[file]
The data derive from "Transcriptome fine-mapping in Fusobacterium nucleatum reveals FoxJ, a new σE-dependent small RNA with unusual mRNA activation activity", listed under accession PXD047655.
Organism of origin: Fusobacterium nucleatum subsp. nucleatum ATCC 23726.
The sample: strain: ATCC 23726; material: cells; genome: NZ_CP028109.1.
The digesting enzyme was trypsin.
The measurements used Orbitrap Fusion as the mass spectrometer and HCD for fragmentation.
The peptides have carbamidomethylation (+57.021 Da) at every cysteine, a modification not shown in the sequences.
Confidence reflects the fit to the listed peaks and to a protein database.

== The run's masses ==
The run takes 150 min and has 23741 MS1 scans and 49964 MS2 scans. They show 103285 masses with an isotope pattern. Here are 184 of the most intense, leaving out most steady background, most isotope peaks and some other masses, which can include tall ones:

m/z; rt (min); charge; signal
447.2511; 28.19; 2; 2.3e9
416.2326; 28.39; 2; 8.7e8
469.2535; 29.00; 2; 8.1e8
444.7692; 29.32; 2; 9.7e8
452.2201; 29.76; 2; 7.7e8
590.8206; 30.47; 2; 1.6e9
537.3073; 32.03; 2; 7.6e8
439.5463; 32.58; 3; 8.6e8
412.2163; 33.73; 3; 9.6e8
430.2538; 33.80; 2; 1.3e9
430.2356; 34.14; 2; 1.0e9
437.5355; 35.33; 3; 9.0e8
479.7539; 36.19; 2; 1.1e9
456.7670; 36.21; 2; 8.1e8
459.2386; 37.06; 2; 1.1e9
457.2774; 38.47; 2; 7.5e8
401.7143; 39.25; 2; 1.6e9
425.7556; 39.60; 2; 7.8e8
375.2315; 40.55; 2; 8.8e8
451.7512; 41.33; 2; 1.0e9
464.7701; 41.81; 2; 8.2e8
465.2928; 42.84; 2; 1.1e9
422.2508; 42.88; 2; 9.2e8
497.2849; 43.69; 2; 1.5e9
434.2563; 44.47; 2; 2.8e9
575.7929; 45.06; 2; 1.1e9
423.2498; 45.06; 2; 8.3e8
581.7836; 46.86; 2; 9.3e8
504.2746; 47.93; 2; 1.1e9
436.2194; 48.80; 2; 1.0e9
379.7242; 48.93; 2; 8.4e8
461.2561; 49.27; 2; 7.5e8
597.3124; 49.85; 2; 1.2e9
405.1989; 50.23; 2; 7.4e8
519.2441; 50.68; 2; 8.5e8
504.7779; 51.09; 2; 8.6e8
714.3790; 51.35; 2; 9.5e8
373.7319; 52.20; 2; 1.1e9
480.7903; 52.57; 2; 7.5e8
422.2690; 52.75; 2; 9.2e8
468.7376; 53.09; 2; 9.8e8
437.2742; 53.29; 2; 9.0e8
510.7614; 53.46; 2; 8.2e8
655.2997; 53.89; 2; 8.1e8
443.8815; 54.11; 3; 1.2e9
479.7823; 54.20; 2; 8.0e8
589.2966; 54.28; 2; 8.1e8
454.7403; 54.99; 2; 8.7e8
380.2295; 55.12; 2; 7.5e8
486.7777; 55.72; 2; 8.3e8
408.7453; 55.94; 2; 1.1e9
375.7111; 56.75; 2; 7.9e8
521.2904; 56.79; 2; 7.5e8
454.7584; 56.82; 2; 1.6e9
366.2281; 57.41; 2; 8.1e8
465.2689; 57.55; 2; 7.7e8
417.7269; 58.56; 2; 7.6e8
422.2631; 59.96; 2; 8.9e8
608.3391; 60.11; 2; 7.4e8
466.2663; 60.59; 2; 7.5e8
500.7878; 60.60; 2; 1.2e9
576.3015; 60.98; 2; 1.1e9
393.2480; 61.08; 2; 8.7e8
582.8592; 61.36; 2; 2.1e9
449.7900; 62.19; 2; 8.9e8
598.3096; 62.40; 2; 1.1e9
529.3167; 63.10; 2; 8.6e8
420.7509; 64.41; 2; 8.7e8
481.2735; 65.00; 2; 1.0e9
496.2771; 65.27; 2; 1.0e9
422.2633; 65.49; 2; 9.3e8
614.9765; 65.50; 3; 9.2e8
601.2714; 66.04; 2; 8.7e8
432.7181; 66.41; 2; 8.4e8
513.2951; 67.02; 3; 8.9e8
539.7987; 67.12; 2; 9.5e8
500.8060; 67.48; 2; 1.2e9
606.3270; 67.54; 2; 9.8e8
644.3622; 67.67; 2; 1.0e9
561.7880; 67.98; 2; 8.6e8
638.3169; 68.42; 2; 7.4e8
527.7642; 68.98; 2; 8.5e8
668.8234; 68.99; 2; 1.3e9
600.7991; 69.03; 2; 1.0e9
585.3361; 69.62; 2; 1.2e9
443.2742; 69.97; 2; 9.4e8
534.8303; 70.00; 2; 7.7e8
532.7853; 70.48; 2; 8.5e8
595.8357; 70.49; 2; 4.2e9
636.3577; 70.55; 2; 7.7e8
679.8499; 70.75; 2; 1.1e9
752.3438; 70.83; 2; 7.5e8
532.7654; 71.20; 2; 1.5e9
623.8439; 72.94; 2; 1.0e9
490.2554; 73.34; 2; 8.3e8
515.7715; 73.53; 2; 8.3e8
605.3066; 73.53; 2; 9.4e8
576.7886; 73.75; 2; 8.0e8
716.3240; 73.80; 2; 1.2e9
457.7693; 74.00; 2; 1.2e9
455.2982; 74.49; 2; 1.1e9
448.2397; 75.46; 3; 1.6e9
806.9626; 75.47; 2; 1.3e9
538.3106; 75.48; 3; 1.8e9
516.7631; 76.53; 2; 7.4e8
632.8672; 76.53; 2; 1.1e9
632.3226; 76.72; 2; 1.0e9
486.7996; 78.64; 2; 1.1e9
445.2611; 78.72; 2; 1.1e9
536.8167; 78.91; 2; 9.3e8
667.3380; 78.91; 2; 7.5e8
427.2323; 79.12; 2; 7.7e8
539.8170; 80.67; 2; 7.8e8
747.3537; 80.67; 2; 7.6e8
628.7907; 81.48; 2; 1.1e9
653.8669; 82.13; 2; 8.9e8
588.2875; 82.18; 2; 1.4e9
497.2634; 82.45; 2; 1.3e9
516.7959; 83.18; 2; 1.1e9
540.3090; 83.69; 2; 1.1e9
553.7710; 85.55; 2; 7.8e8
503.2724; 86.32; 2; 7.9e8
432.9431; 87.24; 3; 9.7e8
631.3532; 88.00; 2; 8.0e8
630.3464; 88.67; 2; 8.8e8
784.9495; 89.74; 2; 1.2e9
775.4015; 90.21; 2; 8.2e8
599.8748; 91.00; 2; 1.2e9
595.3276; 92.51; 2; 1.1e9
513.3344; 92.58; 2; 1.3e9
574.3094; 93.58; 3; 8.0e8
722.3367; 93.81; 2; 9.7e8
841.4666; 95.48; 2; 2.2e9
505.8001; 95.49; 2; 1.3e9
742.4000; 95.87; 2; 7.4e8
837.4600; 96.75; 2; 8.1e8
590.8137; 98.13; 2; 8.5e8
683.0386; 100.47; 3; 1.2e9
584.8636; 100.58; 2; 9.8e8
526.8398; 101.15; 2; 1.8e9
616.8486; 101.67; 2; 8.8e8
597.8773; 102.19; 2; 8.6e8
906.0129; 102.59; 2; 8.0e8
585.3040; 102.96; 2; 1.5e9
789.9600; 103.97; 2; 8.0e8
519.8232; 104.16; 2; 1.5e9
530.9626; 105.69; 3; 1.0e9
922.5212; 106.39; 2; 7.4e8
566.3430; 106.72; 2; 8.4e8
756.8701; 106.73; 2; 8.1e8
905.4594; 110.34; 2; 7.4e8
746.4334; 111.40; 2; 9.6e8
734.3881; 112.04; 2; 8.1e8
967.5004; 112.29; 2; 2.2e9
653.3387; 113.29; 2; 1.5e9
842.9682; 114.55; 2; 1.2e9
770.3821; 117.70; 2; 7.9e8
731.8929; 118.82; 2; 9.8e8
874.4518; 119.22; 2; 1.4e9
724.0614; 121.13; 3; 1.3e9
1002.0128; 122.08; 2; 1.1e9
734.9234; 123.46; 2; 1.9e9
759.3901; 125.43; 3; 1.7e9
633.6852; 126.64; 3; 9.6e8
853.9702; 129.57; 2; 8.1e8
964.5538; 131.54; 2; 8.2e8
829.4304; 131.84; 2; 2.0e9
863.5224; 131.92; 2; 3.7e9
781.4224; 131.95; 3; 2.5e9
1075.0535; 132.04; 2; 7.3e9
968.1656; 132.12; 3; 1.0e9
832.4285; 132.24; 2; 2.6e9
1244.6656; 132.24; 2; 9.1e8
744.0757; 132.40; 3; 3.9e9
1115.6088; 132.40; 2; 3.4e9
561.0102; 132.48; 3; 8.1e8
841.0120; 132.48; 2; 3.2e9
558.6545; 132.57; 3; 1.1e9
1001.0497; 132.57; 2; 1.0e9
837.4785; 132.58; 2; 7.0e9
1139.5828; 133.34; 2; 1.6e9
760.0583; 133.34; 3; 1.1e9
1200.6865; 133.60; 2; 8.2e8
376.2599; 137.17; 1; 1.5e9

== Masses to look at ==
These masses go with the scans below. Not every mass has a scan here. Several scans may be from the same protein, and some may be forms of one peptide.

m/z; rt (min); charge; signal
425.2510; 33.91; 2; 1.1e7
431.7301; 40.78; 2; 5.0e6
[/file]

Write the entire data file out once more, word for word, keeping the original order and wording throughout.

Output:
The data derive from "Transcriptome fine-mapping in Fusobacterium nucleatum reveals FoxJ, a new σE-dependent small RNA with unusual mRNA activation activity", listed under accession PXD047655.
Organism of origin: Fusobacterium nucleatum subsp. nucleatum ATCC 23726.
The sample: strain: ATCC 23726; material: cells; genome: NZ_CP028109.1.
The digesting enzyme was trypsin.
The measurements used Orbitrap Fusion as the mass spectrometer and HCD for fragmentation.
The peptides have carbamidomethylation (+57.021 Da) at every cysteine, a modification not shown in the sequences.
Confidence reflects the fit to the listed peaks and to a protein database.

== The run's masses ==
The run takes 150 min and has 23741 MS1 scans and 49964 MS2 scans. They show 103285 masses with an isotope pattern. Here are 184 of the most intense, leaving out most steady background, most isotope peaks and some other masses, which can include tall ones:

m/z; rt (min); charge; signal
447.2511; 28.19; 2; 2.3e9
416.2326; 28.39; 2; 8.7e8
469.2535; 29.00; 2; 8.1e8
444.7692; 29.32; 2; 9.7e8
452.2201; 29.76; 2; 7.7e8
590.8206; 30.47; 2; 1.6e9
537.3073; 32.03; 2; 7.6e8
439.5463; 32.58; 3; 8.6e8
412.2163; 33.73; 3; 9.6e8
430.2538; 33.80; 2; 1.3e9
430.2356; 34.14; 2; 1.0e9
437.5355; 35.33; 3; 9.0e8
479.7539; 36.19; 2; 1.1e9
456.7670; 36.21; 2; 8.1e8
459.2386; 37.06; 2; 1.1e9
457.2774; 38.47; 2; 7.5e8
401.7143; 39.25; 2; 1.6e9
425.7556; 39.60; 2; 7.8e8
375.2315; 40.55; 2; 8.8e8
451.7512; 41.33; 2; 1.0e9
464.7701; 41.81; 2; 8.2e8
465.2928; 42.84; 2; 1.1e9
422.2508; 42.88; 2; 9.2e8
497.2849; 43.69; 2; 1.5e9
434.2563; 44.47; 2; 2.8e9
575.7929; 45.06; 2; 1.1e9
423.2498; 45.06; 2; 8.3e8
581.7836; 46.86; 2; 9.3e8
504.2746; 47.93; 2; 1.1e9
436.2194; 48.80; 2; 1.0e9
379.7242; 48.93; 2; 8.4e8
461.2561; 49.27; 2; 7.5e8
597.3124; 49.85; 2; 1.2e9
405.1989; 50.23; 2; 7.4e8
519.2441; 50.68; 2; 8.5e8
504.7779; 51.09; 2; 8.6e8
714.3790; 51.35; 2; 9.5e8
373.7319; 52.20; 2; 1.1e9
480.7903; 52.57; 2; 7.5e8
422.2690; 52.75; 2; 9.2e8
468.7376; 53.09; 2; 9.8e8
437.2742; 53.29; 2; 9.0e8
510.7614; 53.46; 2; 8.2e8
655.2997; 53.89; 2; 8.1e8
443.8815; 54.11; 3; 1.2e9
479.7823; 54.20; 2; 8.0e8
589.2966; 54.28; 2; 8.1e8
454.7403; 54.99; 2; 8.7e8
380.2295; 55.12; 2; 7.5e8
486.7777; 55.72; 2; 8.3e8
408.7453; 55.94; 2; 1.1e9
375.7111; 56.75; 2; 7.9e8
521.2904; 56.79; 2; 7.5e8
454.7584; 56.82; 2; 1.6e9
366.2281; 57.41; 2; 8.1e8
465.2689; 57.55; 2; 7.7e8
417.7269; 58.56; 2; 7.6e8
422.2631; 59.96; 2; 8.9e8
608.3391; 60.11; 2; 7.4e8
466.2663; 60.59; 2; 7.5e8
500.7878; 60.60; 2; 1.2e9
576.3015; 60.98; 2; 1.1e9
393.2480; 61.08; 2; 8.7e8
582.8592; 61.36; 2; 2.1e9
449.7900; 62.19; 2; 8.9e8
598.3096; 62.40; 2; 1.1e9
529.3167; 63.10; 2; 8.6e8
420.7509; 64.41; 2; 8.7e8
481.2735; 65.00; 2; 1.0e9
496.2771; 65.27; 2; 1.0e9
422.2633; 65.49; 2; 9.3e8
614.9765; 65.50; 3; 9.2e8
601.2714; 66.04; 2; 8.7e8
432.7181; 66.41; 2; 8.4e8
513.2951; 67.02; 3; 8.9e8
539.7987; 67.12; 2; 9.5e8
500.8060; 67.48; 2; 1.2e9
606.3270; 67.54; 2; 9.8e8
644.3622; 67.67; 2; 1.0e9
561.7880; 67.98; 2; 8.6e8
638.3169; 68.42; 2; 7.4e8
527.7642; 68.98; 2; 8.5e8
668.8234; 68.99; 2; 1.3e9
600.7991; 69.03; 2; 1.0e9
585.3361; 69.62; 2; 1.2e9
443.2742; 69.97; 2; 9.4e8
534.8303; 70.00; 2; 7.7e8
532.7853; 70.48; 2; 8.5e8
595.8357; 70.49; 2; 4.2e9
636.3577; 70.55; 2; 7.7e8
679.8499; 70.75; 2; 1.1e9
752.3438; 70.83; 2; 7.5e8
532.7654; 71.20; 2; 1.5e9
623.8439; 72.94; 2; 1.0e9
490.2554; 73.34; 2; 8.3e8
515.7715; 73.53; 2; 8.3e8
605.3066; 73.53; 2; 9.4e8
576.7886; 73.75; 2; 8.0e8
716.3240; 73.80; 2; 1.2e9
457.7693; 74.00; 2; 1.2e9
455.2982; 74.49; 2; 1.1e9
448.2397; 75.46; 3; 1.6e9
806.9626; 75.47; 2; 1.3e9
538.3106; 75.48; 3; 1.8e9
516.7631; 76.53; 2; 7.4e8
632.8672; 76.53; 2; 1.1e9
632.3226; 76.72; 2; 1.0e9
486.7996; 78.64; 2; 1.1e9
445.2611; 78.72; 2; 1.1e9
536.8167; 78.91; 2; 9.3e8
667.3380; 78.91; 2; 7.5e8
427.2323; 79.12; 2; 7.7e8
539.8170; 80.67; 2; 7.8e8
747.3537; 80.67; 2; 7.6e8
628.7907; 81.48; 2; 1.1e9
653.8669; 82.13; 2; 8.9e8
588.2875; 82.18; 2; 1.4e9
497.2634; 82.45; 2; 1.3e9
516.7959; 83.18; 2; 1.1e9
540.3090; 83.69; 2; 1.1e9
553.7710; 85.55; 2; 7.8e8
503.2724; 86.32; 2; 7.9e8
432.9431; 87.24; 3; 9.7e8
631.3532; 88.00; 2; 8.0e8
630.3464; 88.67; 2; 8.8e8
784.9495; 89.74; 2; 1.2e9
775.4015; 90.21; 2; 8.2e8
599.8748; 91.00; 2; 1.2e9
595.3276; 92.51; 2; 1.1e9
513.3344; 92.58; 2; 1.3e9
574.3094; 93.58; 3; 8.0e8
722.3367; 93.81; 2; 9.7e8
841.4666; 95.48; 2; 2.2e9
505.8001; 95.49; 2; 1.3e9
742.4000; 95.87; 2; 7.4e8
837.4600; 96.75; 2; 8.1e8
590.8137; 98.13; 2; 8.5e8
683.0386; 100.47; 3; 1.2e9
584.8636; 100.58; 2; 9.8e8
526.8398; 101.15; 2; 1.8e9
616.8486; 101.67; 2; 8.8e8
597.8773; 102.19; 2; 8.6e8
906.0129; 102.59; 2; 8.0e8
585.3040; 102.96; 2; 1.5e9
789.9600; 103.97; 2; 8.0e8
519.8232; 104.16; 2; 1.5e9
530.9626; 105.69; 3; 1.0e9
922.5212; 106.39; 2; 7.4e8
566.3430; 106.72; 2; 8.4e8
756.8701; 106.73; 2; 8.1e8
905.4594; 110.34; 2; 7.4e8
746.4334; 111.40; 2; 9.6e8
734.3881; 112.04; 2; 8.1e8
967.5004; 112.29; 2; 2.2e9
653.3387; 113.29; 2; 1.5e9
842.9682; 114.55; 2; 1.2e9
770.3821; 117.70; 2; 7.9e8
731.8929; 118.82; 2; 9.8e8
874.4518; 119.22; 2; 1.4e9
724.0614; 121.13; 3; 1.3e9
1002.0128; 122.08; 2; 1.1e9
734.9234; 123.46; 2; 1.9e9
759.3901; 125.43; 3; 1.7e9
633.6852; 126.64; 3; 9.6e8
853.9702; 129.57; 2; 8.1e8
964.5538; 131.54; 2; 8.2e8
829.4304; 131.84; 2; 2.0e9
863.5224; 131.92; 2; 3.7e9
781.4224; 131.95; 3; 2.5e9
1075.0535; 132.04; 2; 7.3e9
968.1656; 132.12; 3; 1.0e9
832.4285; 132.24; 2; 2.6e9
1244.6656; 132.24; 2; 9.1e8
744.0757; 132.40; 3; 3.9e9
1115.6088; 132.40; 2; 3.4e9
561.0102; 132.48; 3; 8.1e8
841.0120; 132.48; 2; 3.2e9
558.6545; 132.57; 3; 1.1e9
1001.0497; 132.57; 2; 1.0e9
837.4785; 132.58; 2; 7.0e9
1139.5828; 133.34; 2; 1.6e9
760.0583; 133.34; 3; 1.1e9
1200.6865; 133.60; 2; 8.2e8
376.2599; 137.17; 1; 1.5e9

== Masses to look at ==
These masses go with the scans below. Not every mass has a scan here. Several scans may be from the same protein, and some may be forms of one peptide.

m/z; rt (min); charge; signal
425.2510; 33.91; 2; 1.1e7
431.7301; 40.78; 2; 5.0e6